- Days left

Former Merrill Lynch CEO, John Thain, gave out up to $4 billion in bonuses before Bank of America took the company over. Normally, bonuses are paid in January, but they were rushed to beat the Jan. 1 takeover by Bank of America. This came as Bank of America was getting $20 billion more in federal funds in part due to the takeover. Thain, by the way, topped the 2007 list of highest-paid CEOs at $83 million last year.

Now what is wrong with this picture? New York Attorney General, Andrew Cuomo, is asking the same question. He is questioning the fiduciary duty of Thain and other executives.

Fiduciary duty? Who pays attention to that anymore? We have had a culture in financial circles of "every man for themselves" regardless of who gets hurt. Think of Madoff and Kenneth Lay. The people at the top scramble for the bucks while the little guys get busted.

The $4 billion in bonuses were given out quickly. How do you get a bonus for bungling? Very simple, get the taxpayers to give it to you. It is so easy to spend someone else's money when you don't have to be accountable.

I have owned and operated three business and a large hospital system -- I never got a bonus for bungling things. In every business I have been involved with, there were measurable accountabilities and money was paid for performance. If the business was not doing well -- no bonus. If my performance wasn't up to par, I heard about it.

Our culture has become one where overpaid executives, incompetent CEO's, and addictive greed are tolerated. I think it is time to reverse things. If a company is not doing well, like Merrill Lynch, the executives should pay back their salaries. If you bungle, you don't get a bonus. This would bring accountability and stop this crazy financial trainwreck. And the taxpayers could put their money into something that counts, like schools.

Barbara Bartlein is the People Pro. Get a copy of her new book at: Marriage Tips and receive a FREE Couples Workbook for immediate download.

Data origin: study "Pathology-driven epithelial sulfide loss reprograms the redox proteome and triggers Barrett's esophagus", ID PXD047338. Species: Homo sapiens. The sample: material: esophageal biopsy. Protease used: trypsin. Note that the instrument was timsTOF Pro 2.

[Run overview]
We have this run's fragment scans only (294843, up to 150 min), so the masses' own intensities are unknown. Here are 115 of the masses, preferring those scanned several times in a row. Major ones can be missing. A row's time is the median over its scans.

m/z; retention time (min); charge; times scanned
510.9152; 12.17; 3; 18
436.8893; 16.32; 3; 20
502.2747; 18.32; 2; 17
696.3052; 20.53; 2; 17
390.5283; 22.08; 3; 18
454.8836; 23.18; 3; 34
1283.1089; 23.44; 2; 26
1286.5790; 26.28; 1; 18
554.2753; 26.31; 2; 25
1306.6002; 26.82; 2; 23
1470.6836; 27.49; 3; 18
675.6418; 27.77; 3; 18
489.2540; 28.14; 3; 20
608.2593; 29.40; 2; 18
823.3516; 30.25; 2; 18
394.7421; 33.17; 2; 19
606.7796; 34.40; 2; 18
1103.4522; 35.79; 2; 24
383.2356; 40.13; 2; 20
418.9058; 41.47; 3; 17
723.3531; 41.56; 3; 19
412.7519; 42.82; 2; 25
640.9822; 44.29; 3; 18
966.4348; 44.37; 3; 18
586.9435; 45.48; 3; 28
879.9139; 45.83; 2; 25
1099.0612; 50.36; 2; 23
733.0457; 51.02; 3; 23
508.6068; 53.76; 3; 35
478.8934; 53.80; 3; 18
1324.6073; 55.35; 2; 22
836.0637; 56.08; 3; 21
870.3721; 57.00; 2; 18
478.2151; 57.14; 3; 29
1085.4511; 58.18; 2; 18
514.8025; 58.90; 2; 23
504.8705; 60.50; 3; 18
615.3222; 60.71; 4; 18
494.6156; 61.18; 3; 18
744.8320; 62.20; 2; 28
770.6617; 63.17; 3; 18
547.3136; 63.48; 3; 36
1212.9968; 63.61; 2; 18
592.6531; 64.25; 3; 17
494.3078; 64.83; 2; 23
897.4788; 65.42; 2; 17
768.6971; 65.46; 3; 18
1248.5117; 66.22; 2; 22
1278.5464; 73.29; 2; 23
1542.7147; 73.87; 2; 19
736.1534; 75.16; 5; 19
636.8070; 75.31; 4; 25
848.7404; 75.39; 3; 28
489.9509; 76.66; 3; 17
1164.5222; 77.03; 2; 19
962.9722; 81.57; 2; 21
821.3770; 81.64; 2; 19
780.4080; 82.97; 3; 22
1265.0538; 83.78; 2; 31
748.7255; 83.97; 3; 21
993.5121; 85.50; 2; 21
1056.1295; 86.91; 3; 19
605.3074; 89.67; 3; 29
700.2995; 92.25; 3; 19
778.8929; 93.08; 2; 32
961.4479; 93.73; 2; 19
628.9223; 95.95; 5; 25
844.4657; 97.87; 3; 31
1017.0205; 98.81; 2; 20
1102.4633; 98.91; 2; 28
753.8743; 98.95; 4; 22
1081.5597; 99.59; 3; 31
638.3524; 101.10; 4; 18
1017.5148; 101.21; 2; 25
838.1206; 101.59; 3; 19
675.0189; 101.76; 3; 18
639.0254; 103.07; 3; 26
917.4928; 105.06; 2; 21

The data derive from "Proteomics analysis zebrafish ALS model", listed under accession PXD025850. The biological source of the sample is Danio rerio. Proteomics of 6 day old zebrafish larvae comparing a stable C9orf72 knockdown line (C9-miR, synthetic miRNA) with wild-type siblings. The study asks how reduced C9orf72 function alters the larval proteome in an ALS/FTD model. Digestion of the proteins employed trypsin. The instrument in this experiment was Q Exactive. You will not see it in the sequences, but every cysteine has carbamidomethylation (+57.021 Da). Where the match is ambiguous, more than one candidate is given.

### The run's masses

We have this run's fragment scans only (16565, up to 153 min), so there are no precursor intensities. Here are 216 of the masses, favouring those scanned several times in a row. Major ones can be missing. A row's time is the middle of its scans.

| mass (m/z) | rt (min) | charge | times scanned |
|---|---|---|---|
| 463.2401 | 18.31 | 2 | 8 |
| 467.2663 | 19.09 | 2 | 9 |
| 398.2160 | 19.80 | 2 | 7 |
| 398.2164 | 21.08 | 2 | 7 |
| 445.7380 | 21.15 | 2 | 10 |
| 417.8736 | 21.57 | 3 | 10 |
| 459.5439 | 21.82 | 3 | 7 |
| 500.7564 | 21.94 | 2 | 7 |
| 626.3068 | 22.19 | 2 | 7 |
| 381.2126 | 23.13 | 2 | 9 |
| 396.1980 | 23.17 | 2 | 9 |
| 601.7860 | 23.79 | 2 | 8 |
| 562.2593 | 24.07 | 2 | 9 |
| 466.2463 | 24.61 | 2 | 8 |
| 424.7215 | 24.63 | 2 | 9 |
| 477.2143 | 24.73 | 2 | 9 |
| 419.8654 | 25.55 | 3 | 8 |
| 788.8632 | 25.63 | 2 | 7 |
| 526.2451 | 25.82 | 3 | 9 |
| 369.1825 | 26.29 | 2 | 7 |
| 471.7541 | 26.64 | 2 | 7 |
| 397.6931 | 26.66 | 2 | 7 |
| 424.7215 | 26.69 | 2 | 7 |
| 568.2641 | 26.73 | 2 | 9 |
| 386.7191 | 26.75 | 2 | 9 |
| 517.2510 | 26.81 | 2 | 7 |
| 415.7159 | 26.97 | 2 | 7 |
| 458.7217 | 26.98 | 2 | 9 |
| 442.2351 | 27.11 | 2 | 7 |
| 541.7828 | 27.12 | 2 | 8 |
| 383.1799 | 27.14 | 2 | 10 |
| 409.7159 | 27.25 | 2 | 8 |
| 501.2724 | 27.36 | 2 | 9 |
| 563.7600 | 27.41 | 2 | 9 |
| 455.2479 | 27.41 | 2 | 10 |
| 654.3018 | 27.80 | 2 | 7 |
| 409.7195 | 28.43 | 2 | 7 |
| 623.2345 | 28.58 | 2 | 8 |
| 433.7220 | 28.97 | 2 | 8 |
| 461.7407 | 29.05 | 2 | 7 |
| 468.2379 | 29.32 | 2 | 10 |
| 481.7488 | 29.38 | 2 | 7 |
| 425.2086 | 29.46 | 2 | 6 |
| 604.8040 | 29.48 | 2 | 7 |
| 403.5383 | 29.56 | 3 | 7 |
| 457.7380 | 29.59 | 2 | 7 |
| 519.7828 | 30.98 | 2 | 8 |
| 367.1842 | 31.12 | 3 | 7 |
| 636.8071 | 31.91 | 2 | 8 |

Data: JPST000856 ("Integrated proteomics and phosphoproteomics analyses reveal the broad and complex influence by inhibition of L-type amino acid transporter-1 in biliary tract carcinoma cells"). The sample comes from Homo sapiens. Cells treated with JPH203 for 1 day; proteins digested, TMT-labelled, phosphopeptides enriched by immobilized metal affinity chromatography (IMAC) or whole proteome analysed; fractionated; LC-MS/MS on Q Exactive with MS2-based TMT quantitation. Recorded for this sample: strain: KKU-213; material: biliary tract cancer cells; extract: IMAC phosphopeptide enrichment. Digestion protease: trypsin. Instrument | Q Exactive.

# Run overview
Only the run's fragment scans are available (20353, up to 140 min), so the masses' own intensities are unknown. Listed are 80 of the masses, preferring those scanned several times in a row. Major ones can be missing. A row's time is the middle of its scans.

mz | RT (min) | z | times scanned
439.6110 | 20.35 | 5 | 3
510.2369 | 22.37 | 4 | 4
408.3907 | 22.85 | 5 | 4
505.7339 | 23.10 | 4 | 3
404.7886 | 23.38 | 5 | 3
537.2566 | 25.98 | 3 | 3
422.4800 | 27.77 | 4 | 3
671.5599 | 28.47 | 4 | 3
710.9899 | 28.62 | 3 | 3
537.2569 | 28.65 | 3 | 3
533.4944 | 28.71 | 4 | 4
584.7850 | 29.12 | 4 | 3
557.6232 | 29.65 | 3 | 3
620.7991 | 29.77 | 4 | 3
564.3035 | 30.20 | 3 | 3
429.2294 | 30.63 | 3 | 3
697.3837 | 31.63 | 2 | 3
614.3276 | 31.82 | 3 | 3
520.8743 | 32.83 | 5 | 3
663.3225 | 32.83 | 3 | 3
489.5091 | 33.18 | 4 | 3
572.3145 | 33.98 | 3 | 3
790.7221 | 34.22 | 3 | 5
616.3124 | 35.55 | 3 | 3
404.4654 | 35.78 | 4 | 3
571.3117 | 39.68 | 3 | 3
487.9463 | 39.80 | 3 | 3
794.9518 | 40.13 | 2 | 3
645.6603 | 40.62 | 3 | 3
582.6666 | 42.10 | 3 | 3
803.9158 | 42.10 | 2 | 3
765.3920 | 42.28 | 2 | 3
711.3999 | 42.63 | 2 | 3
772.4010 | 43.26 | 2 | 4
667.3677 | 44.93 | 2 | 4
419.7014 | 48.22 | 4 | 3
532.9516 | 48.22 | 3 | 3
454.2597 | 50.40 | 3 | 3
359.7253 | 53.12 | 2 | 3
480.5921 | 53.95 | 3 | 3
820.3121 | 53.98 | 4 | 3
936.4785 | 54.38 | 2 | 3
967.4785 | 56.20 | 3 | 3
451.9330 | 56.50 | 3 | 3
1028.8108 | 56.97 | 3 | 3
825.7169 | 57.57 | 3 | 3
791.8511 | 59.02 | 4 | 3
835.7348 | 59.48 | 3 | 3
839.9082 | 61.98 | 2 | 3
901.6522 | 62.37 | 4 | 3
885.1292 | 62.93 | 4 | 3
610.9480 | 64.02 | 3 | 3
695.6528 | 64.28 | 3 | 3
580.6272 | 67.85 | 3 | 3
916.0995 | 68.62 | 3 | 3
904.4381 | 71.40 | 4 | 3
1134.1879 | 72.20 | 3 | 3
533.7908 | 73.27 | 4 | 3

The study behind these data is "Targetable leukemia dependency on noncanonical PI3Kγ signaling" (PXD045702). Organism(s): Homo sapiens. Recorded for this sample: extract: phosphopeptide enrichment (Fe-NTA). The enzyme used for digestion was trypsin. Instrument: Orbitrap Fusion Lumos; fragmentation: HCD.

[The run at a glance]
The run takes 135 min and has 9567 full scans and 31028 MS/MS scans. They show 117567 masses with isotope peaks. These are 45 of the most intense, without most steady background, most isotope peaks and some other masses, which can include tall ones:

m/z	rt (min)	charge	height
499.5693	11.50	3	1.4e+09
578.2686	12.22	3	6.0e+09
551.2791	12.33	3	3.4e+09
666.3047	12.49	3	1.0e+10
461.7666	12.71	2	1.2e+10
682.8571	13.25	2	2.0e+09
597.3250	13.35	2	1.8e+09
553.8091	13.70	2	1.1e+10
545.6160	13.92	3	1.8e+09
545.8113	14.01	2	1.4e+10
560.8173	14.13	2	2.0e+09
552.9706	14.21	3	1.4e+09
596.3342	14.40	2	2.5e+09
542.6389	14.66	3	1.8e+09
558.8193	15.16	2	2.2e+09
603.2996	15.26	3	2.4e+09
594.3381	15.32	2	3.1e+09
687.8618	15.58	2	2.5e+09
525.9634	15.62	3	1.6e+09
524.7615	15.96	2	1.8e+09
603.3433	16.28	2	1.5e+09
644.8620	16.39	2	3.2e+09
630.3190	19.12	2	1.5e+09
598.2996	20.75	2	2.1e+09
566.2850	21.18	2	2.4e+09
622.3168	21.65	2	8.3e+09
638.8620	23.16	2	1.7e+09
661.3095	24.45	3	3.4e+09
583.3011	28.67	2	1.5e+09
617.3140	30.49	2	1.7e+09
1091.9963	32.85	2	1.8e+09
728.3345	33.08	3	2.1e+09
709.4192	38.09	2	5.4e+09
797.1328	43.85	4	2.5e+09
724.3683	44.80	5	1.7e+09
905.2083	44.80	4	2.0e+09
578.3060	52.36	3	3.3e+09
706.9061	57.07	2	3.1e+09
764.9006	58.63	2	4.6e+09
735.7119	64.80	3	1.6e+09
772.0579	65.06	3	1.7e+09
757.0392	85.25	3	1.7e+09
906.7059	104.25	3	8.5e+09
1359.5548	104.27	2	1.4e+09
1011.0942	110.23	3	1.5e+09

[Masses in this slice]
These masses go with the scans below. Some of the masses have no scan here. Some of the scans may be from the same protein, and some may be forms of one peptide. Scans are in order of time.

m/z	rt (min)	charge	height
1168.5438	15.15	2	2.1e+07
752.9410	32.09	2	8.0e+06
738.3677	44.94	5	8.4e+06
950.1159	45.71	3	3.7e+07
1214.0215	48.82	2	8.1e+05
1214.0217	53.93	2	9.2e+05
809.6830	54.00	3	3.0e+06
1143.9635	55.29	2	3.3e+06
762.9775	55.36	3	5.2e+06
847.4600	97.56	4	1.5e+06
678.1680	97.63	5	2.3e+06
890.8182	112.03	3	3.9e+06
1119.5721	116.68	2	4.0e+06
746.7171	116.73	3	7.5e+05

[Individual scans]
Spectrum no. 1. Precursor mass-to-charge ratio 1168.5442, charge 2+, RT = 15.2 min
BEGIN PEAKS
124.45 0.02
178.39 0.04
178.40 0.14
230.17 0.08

Increase your money and finance knowledge from home

How much house can I afford

Home buying 101, evaluating one of your most important financial decisions.

View Course »

How to Avoid Financial Scams

Avoid getting duped by financial scams.

View Course »

TurboTax Articles

Employer Sponsored Health Coverage Explained

The Affordable Care Act, also known as Obamacare, is simpler than some people may give it credit for. The basic rule to remember is that everyone must carry Minimum Essential Coverage (MEC) or pay a penalty. Employers with 50 full-time employees or more are obligated to sponsor plans for their workers to help them meet this requirement.

How to Report RSUs or Stock Grants on Your Tax Return

Restricted stock units (RSUs) and stock grants are often used by companies to reward their employees with an investment in the company rather than with cash. As the name implies, RSUs have rules as to when they can be sold. Stock grants often carry restrictions as well. How your stock grant is delivered to you, and whether or not it is vested, are the key factors when determining tax treatment.

What is a Schedule Q Form?

The Internal Revenue Service (IRS) has two very different forms that go by the name Schedule Q. One of them is for people who participate in certain real estate investments; this is known as a Form 1066 Schedule Q. The other Schedule Q deals with employer benefit plans. It?s not something an individual taxpayer would normally have to deal with, though a small business owner might need it.

Incentive Stock Options

Some employers use Incentive Stock Options (ISOs) as a way to attract and retain employees. While ISOs can offer a valuable opportunity to participate in your company's growth and profits, there are tax implications you should be aware of. We'll help you understand ISOs and fill you in on important timetables that affect your tax liability, so you can optimize the value of your ISOs.

Add a Comment

*0 / 3000 Character Maximum